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The Williston basin lies within the so-called stable cratonic interior and would not be expected to have had the same intensity of tectonic activity as is generally considered to be characteristic of cratonic margin sedimentary basins. Local paleotectonic controls on sedimentation are much more subtle, thus sediment distribution patterns are commonly related to major regional structural elements such as the ancestral Williston basin and the Sweetgrass arch. From time to time, however, other structural features appear to have been effective controls on sediment distribution patterns. In southern Saskatchewan, one of the most active of these was the Swift Current platform. This feature appears to have been sufficiently positive during early Paleozoic time to have caused a d stinct thinning of those sediments over it. But it is in early Middle Devonian time that it plays a more prominent role. During the time the Winnipegosis Formation was being deposited, the platform acted as a core for an accreting carbonate wedge that forms the southwestern margin of the Elk Point basin. Progressive inundation of the platform during the remainder of the Devonian made it a part of a broad, shallow shelf sea. However, it was a site of active local salt solution during that time, and may have been as well the locale for repeated accumulations of anhydrite deposits, particularly during the time the Duperow Formation was being laid down. The platform was mildly positive during other periods of sedimentation, as well as during periods of erosion. It was a site of widespread sa t solution during Mesozoic time, which was also its time of major tectonic fluctuation, as well as being the period when it had the most significant influence on sedimentation.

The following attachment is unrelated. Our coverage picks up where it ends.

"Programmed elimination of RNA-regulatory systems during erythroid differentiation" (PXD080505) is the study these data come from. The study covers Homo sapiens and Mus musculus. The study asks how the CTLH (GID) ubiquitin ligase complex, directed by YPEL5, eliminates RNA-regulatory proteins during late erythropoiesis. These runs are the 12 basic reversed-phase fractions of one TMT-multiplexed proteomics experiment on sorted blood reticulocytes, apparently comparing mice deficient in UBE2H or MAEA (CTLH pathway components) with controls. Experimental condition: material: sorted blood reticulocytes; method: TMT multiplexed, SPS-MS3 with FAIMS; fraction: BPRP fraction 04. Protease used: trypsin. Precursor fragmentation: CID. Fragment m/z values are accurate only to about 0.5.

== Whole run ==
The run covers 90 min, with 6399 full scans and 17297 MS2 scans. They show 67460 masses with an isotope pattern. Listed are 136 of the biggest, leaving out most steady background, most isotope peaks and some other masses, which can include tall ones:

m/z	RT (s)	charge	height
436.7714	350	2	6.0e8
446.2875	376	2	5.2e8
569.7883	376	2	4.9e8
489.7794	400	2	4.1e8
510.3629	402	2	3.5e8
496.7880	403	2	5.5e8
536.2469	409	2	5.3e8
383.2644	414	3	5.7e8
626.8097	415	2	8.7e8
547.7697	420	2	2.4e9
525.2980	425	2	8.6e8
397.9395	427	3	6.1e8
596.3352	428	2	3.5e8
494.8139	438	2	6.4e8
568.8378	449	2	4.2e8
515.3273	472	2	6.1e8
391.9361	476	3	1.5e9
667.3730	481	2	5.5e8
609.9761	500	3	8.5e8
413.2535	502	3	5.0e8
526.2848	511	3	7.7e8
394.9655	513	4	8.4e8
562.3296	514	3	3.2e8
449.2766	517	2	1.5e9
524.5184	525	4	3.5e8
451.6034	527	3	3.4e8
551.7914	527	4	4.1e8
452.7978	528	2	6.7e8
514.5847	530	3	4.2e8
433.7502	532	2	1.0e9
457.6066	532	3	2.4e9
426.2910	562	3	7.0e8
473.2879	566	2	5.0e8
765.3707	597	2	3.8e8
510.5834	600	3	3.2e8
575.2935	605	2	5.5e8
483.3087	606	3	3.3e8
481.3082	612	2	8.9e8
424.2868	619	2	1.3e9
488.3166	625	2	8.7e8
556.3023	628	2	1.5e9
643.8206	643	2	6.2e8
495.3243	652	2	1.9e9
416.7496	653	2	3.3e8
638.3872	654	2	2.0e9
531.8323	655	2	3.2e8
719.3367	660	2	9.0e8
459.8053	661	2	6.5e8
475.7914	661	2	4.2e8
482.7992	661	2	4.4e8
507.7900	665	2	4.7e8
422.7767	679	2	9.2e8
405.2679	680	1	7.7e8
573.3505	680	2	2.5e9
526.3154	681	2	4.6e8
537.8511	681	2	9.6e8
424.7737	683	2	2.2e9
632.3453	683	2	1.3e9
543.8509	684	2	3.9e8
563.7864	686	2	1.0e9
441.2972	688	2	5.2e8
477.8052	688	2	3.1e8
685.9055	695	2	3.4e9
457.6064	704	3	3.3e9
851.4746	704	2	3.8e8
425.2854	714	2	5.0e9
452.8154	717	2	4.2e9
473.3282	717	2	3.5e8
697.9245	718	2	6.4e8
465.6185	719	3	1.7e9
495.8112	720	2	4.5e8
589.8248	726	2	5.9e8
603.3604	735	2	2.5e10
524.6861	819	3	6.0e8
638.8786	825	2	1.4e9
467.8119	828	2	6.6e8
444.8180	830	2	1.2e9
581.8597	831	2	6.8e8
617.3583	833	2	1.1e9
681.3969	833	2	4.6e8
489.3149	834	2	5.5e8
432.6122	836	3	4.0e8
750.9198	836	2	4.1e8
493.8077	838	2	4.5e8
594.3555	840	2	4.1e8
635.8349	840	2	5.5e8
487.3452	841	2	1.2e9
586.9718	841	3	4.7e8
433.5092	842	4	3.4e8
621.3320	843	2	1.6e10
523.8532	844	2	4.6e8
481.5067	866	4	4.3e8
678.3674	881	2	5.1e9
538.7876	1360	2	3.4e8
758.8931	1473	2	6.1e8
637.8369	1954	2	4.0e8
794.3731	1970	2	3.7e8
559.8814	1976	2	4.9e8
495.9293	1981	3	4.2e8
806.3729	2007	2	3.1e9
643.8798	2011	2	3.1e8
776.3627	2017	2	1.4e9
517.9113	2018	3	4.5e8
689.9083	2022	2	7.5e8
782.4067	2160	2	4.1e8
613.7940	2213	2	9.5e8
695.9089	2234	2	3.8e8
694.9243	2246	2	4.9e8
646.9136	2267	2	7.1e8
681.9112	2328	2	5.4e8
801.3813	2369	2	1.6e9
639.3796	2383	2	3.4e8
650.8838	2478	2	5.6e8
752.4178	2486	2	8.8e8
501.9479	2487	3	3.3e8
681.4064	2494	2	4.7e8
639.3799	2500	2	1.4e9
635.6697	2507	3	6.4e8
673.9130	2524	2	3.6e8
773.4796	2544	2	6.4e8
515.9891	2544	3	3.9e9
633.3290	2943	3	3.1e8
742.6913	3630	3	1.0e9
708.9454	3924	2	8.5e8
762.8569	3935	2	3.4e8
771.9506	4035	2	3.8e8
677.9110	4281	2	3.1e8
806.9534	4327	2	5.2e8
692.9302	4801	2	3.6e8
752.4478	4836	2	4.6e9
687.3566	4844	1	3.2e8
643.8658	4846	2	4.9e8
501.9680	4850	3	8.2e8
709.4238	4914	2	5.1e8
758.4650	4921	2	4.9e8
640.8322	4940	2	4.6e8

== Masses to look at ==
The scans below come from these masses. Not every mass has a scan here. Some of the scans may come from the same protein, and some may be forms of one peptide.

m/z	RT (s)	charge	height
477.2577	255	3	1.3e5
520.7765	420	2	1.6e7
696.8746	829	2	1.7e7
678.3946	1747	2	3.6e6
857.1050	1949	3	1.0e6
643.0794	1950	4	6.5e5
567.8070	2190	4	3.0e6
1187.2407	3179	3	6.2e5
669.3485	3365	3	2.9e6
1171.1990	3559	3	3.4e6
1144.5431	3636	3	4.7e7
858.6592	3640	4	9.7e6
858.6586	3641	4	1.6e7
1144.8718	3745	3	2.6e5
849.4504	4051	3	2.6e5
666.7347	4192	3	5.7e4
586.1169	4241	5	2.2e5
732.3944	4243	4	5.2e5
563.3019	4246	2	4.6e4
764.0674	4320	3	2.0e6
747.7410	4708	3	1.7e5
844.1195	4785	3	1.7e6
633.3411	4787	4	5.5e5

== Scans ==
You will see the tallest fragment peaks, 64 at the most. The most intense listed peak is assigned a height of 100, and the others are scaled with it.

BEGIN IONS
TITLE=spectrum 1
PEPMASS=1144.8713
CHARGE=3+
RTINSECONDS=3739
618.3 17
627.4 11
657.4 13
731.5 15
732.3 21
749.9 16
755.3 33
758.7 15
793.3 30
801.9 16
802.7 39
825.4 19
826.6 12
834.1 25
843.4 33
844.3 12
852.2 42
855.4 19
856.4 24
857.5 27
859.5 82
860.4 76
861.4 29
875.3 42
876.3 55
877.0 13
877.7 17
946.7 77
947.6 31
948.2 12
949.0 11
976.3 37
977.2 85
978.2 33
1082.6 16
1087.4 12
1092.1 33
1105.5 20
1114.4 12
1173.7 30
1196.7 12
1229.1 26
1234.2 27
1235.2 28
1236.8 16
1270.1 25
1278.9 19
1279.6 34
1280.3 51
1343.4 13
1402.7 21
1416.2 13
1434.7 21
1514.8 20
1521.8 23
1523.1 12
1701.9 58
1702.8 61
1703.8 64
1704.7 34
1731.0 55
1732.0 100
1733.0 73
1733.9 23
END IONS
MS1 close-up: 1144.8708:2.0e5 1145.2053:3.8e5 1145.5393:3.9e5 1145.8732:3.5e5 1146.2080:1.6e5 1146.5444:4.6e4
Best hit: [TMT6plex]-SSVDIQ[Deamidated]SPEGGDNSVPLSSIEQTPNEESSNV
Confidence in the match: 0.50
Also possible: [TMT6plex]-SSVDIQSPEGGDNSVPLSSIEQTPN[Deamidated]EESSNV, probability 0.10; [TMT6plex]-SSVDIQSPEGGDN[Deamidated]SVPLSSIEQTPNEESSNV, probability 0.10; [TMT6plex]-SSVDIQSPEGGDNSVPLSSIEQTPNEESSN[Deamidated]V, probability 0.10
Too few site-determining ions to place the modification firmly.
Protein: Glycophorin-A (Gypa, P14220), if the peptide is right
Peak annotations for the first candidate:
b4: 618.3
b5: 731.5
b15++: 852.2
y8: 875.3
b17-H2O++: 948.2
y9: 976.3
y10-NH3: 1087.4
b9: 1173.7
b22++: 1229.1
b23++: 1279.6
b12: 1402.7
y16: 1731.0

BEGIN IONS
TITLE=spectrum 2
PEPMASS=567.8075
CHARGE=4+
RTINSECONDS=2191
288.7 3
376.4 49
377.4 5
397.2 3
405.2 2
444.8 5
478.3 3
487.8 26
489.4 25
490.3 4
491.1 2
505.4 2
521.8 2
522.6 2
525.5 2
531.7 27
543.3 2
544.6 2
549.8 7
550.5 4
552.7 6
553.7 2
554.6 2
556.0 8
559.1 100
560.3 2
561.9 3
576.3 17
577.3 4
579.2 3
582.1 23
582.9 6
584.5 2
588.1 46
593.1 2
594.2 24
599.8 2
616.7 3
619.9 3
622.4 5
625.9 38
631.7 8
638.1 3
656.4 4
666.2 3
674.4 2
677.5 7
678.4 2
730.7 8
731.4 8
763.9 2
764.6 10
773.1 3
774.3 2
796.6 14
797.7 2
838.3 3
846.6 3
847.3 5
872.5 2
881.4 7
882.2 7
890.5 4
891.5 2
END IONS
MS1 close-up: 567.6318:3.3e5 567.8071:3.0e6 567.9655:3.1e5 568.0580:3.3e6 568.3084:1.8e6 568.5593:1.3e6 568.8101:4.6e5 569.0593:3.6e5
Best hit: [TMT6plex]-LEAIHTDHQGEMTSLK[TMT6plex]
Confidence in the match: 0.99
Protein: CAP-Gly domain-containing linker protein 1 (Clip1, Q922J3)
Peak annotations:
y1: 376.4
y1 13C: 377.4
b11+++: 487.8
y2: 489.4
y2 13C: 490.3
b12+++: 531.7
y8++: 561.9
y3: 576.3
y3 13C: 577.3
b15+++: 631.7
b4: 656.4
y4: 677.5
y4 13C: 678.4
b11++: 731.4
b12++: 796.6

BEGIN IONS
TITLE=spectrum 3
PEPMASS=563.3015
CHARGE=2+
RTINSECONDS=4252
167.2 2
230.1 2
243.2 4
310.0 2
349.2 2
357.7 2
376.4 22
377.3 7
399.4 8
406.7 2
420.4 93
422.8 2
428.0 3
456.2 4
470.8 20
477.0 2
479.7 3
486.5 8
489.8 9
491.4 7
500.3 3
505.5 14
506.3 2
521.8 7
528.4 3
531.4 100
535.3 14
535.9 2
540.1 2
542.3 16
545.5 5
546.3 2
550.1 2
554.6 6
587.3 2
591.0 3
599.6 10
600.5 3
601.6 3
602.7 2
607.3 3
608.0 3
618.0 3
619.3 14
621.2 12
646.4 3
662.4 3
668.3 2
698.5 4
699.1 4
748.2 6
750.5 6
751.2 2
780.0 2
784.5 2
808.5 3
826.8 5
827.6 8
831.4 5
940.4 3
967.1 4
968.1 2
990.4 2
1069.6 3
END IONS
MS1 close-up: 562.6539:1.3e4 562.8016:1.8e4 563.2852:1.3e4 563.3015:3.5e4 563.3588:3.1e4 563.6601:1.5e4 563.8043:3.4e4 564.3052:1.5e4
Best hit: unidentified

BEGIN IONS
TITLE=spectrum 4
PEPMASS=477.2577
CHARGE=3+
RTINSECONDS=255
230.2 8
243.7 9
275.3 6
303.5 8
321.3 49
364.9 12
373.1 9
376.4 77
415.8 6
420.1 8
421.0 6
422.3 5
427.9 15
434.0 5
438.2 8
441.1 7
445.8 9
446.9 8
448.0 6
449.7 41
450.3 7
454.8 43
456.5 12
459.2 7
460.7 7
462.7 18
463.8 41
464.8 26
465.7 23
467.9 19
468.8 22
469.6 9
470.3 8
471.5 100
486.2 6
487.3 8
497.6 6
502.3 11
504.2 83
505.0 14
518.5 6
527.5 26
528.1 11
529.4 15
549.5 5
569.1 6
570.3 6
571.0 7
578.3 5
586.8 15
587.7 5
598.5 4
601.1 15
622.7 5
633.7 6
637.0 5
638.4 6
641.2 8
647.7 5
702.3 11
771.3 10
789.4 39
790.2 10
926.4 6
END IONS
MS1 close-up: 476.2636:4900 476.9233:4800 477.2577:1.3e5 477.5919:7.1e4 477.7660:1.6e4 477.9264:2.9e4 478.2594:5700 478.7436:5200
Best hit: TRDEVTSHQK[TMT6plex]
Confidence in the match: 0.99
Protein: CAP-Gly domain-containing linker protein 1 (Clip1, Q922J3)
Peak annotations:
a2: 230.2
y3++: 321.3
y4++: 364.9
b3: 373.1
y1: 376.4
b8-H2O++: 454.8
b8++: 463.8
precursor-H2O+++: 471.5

Southeastern Saskatchewan is the locale for some significant regional gravity and magnetic anomalies which appear related to exposed structural zones in the Precambrian Shield. A major gravity anomaly on the extreme eastern side of the province is on trend with the Nelson River zone of Manitoba and a magnetic anomaly (Camfield-Gough conductor zone) can be traced to the Wollaston trend in north-central Saskatchewan. The existence of these two trends suggests that the regions proximal to them may have been tectonically active during various geologic periods. The Camfield-Gough zone is particularly significant in that it lies along the axis of the Hummingbird trough, an area affected by basement-controlled early salt solution, and it extends southward into the United States, where it is lanked by a number of local multizone oil-producing structures in North Dakota and Montana. The proximity of these structures to that conductor, which is thought to be a suture between two Proterozoic plates, suggests there is a relationship between them. Isopach and isochron maps have been used to show that these structures have been active during various geologic periods. Similar mapping techniques may show that similar structures are present in southeastern Saskatchewan.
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